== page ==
Context: Despite a critical presumption of reliability, standards of interpathologist agreement have not been well defined for interpretation of cervical pathology specimens.
Objective: To determine the reproducibility of cytologic, colposcopic histologic, and loop electrosurgical excision procedure (LEEP) histologic cervical specimen interpretations among multiple well-trained observers.
Design and setting: The Atypical Squamous Cells of Undetermined Significance-Low-grade Squamous Intraepithelial Lesion (ASCUS-LSIL) Triage Study (ALTS), an ongoing US multicenter clinical trial.
Subjects: From women enrolled in ALTS during 1996-1998, 4948 monolayer cytologic slides, 2237 colposcopic biopsies, and 535 LEEP specimens were interpreted by 7 clinical center and 4 Pathology Quality Control Group (QC) pathologists.
Main outcome measures: kappa Values calculated for comparison of the original clinical center interpretation and the first QC reviewer's masked interpretation of specimens.
Results: For all 3 specimen types, the clinical center pathologists rendered significantly more severe interpretations than did reviewing QC pathologists. The reproducibility of monolayer cytologic interpretations was moderate (kappa = 0.46; 95% confidence interval [CI], 0.44-0.48) and equivalent to the reproducibility of punch biopsy histopathologic interpretations (kappa = 0.46; 95% CI, 0.43-0.49) and LEEP histopathologic interpretations (kappa = 0.49; 95% CI, 0.44-0.55). The lack of reproducibility of histopathology was most evident for less severe interpretations.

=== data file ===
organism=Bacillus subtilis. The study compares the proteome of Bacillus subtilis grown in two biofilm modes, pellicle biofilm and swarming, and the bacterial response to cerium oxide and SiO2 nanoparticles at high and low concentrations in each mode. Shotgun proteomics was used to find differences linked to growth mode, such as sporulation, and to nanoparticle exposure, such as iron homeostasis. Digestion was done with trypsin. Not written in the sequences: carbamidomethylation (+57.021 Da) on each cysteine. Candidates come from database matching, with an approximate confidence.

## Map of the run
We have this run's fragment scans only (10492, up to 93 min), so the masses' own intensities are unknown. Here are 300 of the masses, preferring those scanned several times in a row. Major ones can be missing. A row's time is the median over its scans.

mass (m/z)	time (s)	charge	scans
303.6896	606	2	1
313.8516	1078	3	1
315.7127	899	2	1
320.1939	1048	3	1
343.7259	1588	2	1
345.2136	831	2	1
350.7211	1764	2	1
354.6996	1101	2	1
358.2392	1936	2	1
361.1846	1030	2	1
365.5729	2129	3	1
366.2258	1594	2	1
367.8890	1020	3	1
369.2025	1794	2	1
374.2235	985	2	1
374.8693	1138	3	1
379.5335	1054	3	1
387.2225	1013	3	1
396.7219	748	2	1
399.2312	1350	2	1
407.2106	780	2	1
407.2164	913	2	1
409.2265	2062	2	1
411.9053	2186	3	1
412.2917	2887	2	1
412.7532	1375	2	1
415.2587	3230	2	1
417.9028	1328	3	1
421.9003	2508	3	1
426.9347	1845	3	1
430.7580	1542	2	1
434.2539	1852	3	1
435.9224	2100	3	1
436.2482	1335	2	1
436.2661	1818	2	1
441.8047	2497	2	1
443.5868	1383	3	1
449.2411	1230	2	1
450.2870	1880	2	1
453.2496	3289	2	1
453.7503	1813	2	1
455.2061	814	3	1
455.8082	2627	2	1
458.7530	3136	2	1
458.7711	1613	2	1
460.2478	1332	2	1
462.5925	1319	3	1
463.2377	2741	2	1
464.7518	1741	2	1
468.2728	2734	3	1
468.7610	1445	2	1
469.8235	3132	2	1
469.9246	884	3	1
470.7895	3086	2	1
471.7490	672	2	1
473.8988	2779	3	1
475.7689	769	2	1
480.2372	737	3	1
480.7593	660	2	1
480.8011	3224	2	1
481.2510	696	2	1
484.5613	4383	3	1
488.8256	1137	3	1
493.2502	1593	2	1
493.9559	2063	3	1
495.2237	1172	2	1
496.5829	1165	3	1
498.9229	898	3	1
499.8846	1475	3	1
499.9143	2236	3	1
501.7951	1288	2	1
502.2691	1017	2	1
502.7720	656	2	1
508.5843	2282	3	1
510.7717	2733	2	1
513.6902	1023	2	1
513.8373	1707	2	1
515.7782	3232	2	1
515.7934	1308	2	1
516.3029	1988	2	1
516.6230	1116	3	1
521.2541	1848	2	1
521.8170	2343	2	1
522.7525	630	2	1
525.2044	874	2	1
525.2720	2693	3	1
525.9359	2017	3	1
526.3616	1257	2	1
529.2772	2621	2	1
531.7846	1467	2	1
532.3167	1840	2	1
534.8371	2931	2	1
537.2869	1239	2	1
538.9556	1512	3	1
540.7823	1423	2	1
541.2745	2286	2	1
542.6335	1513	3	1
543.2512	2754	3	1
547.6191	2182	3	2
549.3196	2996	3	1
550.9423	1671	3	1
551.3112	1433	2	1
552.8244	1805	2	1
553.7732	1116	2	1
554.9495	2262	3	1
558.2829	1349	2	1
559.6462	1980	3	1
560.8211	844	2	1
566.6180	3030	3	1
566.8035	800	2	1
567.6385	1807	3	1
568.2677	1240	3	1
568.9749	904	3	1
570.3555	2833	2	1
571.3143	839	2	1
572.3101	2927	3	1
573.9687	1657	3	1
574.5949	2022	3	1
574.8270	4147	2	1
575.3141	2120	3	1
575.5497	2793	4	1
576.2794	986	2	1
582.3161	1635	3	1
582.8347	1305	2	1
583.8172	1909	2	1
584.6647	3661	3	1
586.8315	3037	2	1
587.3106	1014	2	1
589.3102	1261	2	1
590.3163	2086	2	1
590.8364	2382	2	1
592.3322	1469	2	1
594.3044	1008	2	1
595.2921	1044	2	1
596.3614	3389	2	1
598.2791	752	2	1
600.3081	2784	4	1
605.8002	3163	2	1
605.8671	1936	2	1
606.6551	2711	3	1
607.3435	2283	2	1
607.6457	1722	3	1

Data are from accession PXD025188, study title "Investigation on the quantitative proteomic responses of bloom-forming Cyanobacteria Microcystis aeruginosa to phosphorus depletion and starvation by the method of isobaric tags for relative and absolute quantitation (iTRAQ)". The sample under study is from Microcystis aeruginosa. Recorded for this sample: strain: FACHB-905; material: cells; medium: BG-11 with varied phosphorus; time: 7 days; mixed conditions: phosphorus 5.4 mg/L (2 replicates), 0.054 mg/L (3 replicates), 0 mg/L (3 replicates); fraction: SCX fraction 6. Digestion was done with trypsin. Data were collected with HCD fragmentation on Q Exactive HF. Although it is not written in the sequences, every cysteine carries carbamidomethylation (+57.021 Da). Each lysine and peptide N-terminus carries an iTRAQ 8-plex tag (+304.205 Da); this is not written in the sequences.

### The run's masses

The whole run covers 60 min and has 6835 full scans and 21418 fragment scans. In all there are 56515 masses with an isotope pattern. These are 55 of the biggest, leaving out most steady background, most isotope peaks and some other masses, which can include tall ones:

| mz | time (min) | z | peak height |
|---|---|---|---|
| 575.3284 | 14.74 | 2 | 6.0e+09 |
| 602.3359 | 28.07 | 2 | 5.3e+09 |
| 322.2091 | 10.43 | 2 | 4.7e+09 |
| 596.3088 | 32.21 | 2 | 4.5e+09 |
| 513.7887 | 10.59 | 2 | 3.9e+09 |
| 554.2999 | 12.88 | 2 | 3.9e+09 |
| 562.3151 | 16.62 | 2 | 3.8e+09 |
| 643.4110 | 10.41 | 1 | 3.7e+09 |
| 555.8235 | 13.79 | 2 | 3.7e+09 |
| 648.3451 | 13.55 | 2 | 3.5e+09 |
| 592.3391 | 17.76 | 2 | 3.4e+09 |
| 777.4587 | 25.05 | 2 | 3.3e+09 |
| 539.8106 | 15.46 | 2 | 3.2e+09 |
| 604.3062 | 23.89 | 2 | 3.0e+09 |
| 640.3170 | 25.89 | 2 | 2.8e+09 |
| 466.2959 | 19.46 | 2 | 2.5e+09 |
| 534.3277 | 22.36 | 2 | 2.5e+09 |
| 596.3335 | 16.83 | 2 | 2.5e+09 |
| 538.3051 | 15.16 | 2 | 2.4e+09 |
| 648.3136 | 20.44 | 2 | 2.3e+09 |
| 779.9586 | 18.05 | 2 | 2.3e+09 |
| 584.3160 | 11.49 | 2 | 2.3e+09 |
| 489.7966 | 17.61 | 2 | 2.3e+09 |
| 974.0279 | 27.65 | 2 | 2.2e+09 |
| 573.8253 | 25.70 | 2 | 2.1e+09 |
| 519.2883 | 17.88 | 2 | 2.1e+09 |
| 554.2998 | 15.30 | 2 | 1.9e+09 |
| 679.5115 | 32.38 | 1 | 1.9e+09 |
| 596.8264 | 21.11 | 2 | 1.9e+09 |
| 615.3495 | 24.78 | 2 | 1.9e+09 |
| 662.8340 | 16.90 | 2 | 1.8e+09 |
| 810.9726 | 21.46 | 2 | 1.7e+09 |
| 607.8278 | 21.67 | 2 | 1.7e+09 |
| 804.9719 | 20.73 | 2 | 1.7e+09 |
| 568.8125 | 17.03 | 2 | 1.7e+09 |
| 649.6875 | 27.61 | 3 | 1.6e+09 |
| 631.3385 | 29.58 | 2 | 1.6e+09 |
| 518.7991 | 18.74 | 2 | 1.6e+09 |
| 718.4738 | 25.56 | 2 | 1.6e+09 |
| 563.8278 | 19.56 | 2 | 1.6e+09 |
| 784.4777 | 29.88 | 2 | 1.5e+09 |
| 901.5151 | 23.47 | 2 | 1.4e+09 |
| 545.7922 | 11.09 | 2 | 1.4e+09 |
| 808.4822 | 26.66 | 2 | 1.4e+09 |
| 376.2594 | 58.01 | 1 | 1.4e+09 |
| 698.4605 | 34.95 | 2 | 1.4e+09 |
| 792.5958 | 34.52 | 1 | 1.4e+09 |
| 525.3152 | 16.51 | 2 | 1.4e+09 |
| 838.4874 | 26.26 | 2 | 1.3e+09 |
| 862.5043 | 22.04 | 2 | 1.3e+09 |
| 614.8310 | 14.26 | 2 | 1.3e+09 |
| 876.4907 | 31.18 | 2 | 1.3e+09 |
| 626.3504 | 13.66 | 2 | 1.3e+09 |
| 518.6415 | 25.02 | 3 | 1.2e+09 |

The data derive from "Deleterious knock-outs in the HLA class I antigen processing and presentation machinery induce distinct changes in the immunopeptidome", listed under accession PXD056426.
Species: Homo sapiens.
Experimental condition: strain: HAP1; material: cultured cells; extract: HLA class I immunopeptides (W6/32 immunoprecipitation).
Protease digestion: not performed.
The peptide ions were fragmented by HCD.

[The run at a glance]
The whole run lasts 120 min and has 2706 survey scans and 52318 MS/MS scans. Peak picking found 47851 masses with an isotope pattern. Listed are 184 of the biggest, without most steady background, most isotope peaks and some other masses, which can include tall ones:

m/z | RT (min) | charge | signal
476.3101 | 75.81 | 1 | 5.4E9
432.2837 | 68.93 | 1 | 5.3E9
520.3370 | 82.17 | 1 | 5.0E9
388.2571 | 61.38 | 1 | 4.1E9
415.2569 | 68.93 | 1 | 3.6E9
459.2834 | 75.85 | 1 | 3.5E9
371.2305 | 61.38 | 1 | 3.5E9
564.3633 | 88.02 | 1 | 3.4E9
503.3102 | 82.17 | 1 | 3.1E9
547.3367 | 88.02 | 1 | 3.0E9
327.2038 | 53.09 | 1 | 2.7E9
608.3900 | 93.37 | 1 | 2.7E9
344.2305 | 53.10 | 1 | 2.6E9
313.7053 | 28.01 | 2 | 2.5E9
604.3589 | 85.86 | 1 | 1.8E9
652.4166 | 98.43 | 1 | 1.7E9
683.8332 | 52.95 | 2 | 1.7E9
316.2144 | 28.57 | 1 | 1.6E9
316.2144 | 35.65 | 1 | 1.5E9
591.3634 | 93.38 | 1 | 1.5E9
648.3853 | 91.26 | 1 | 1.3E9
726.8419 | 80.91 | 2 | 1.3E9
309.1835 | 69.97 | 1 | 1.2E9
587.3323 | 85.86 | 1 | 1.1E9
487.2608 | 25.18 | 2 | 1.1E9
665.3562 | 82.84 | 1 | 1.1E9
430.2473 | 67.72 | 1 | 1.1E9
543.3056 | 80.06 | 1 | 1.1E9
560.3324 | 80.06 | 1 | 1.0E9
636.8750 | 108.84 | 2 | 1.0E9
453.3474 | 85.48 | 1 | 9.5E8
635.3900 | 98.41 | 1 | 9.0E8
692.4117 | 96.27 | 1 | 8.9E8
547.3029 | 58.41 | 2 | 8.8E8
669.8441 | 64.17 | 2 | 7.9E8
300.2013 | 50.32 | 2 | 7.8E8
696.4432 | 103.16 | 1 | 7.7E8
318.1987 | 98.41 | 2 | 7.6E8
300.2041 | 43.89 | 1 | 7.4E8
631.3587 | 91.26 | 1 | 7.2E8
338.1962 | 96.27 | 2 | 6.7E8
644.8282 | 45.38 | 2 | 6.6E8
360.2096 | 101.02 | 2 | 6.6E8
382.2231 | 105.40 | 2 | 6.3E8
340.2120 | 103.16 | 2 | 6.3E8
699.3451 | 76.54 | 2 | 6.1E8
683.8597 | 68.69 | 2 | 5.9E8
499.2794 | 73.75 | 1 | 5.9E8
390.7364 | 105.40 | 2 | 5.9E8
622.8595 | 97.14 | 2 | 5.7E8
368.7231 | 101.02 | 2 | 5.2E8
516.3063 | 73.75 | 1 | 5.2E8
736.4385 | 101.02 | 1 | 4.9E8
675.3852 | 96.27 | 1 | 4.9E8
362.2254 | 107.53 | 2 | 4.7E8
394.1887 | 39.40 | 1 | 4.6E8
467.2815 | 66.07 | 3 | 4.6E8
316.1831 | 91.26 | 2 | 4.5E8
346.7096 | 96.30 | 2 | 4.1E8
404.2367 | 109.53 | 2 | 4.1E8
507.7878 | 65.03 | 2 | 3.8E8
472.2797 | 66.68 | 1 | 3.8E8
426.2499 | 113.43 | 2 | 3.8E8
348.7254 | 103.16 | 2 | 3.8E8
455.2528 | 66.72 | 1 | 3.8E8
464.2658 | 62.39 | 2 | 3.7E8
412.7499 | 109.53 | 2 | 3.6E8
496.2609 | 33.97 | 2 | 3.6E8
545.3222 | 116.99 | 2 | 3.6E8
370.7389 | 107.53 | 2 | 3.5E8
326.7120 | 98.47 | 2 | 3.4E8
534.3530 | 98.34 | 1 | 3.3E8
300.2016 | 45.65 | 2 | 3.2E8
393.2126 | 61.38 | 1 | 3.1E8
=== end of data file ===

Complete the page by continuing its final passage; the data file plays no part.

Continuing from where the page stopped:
Conclusions: Interpretive variability is substantial for all types of cervical specimens. Histopathology of cervical biopsies is not more reproducible than monolayer cytology, and even the interpretation of LEEP results is variable. Given the degree of irreproducibility that exists among well-trained pathologists, realistic performance expectations should guide use of their interpretations.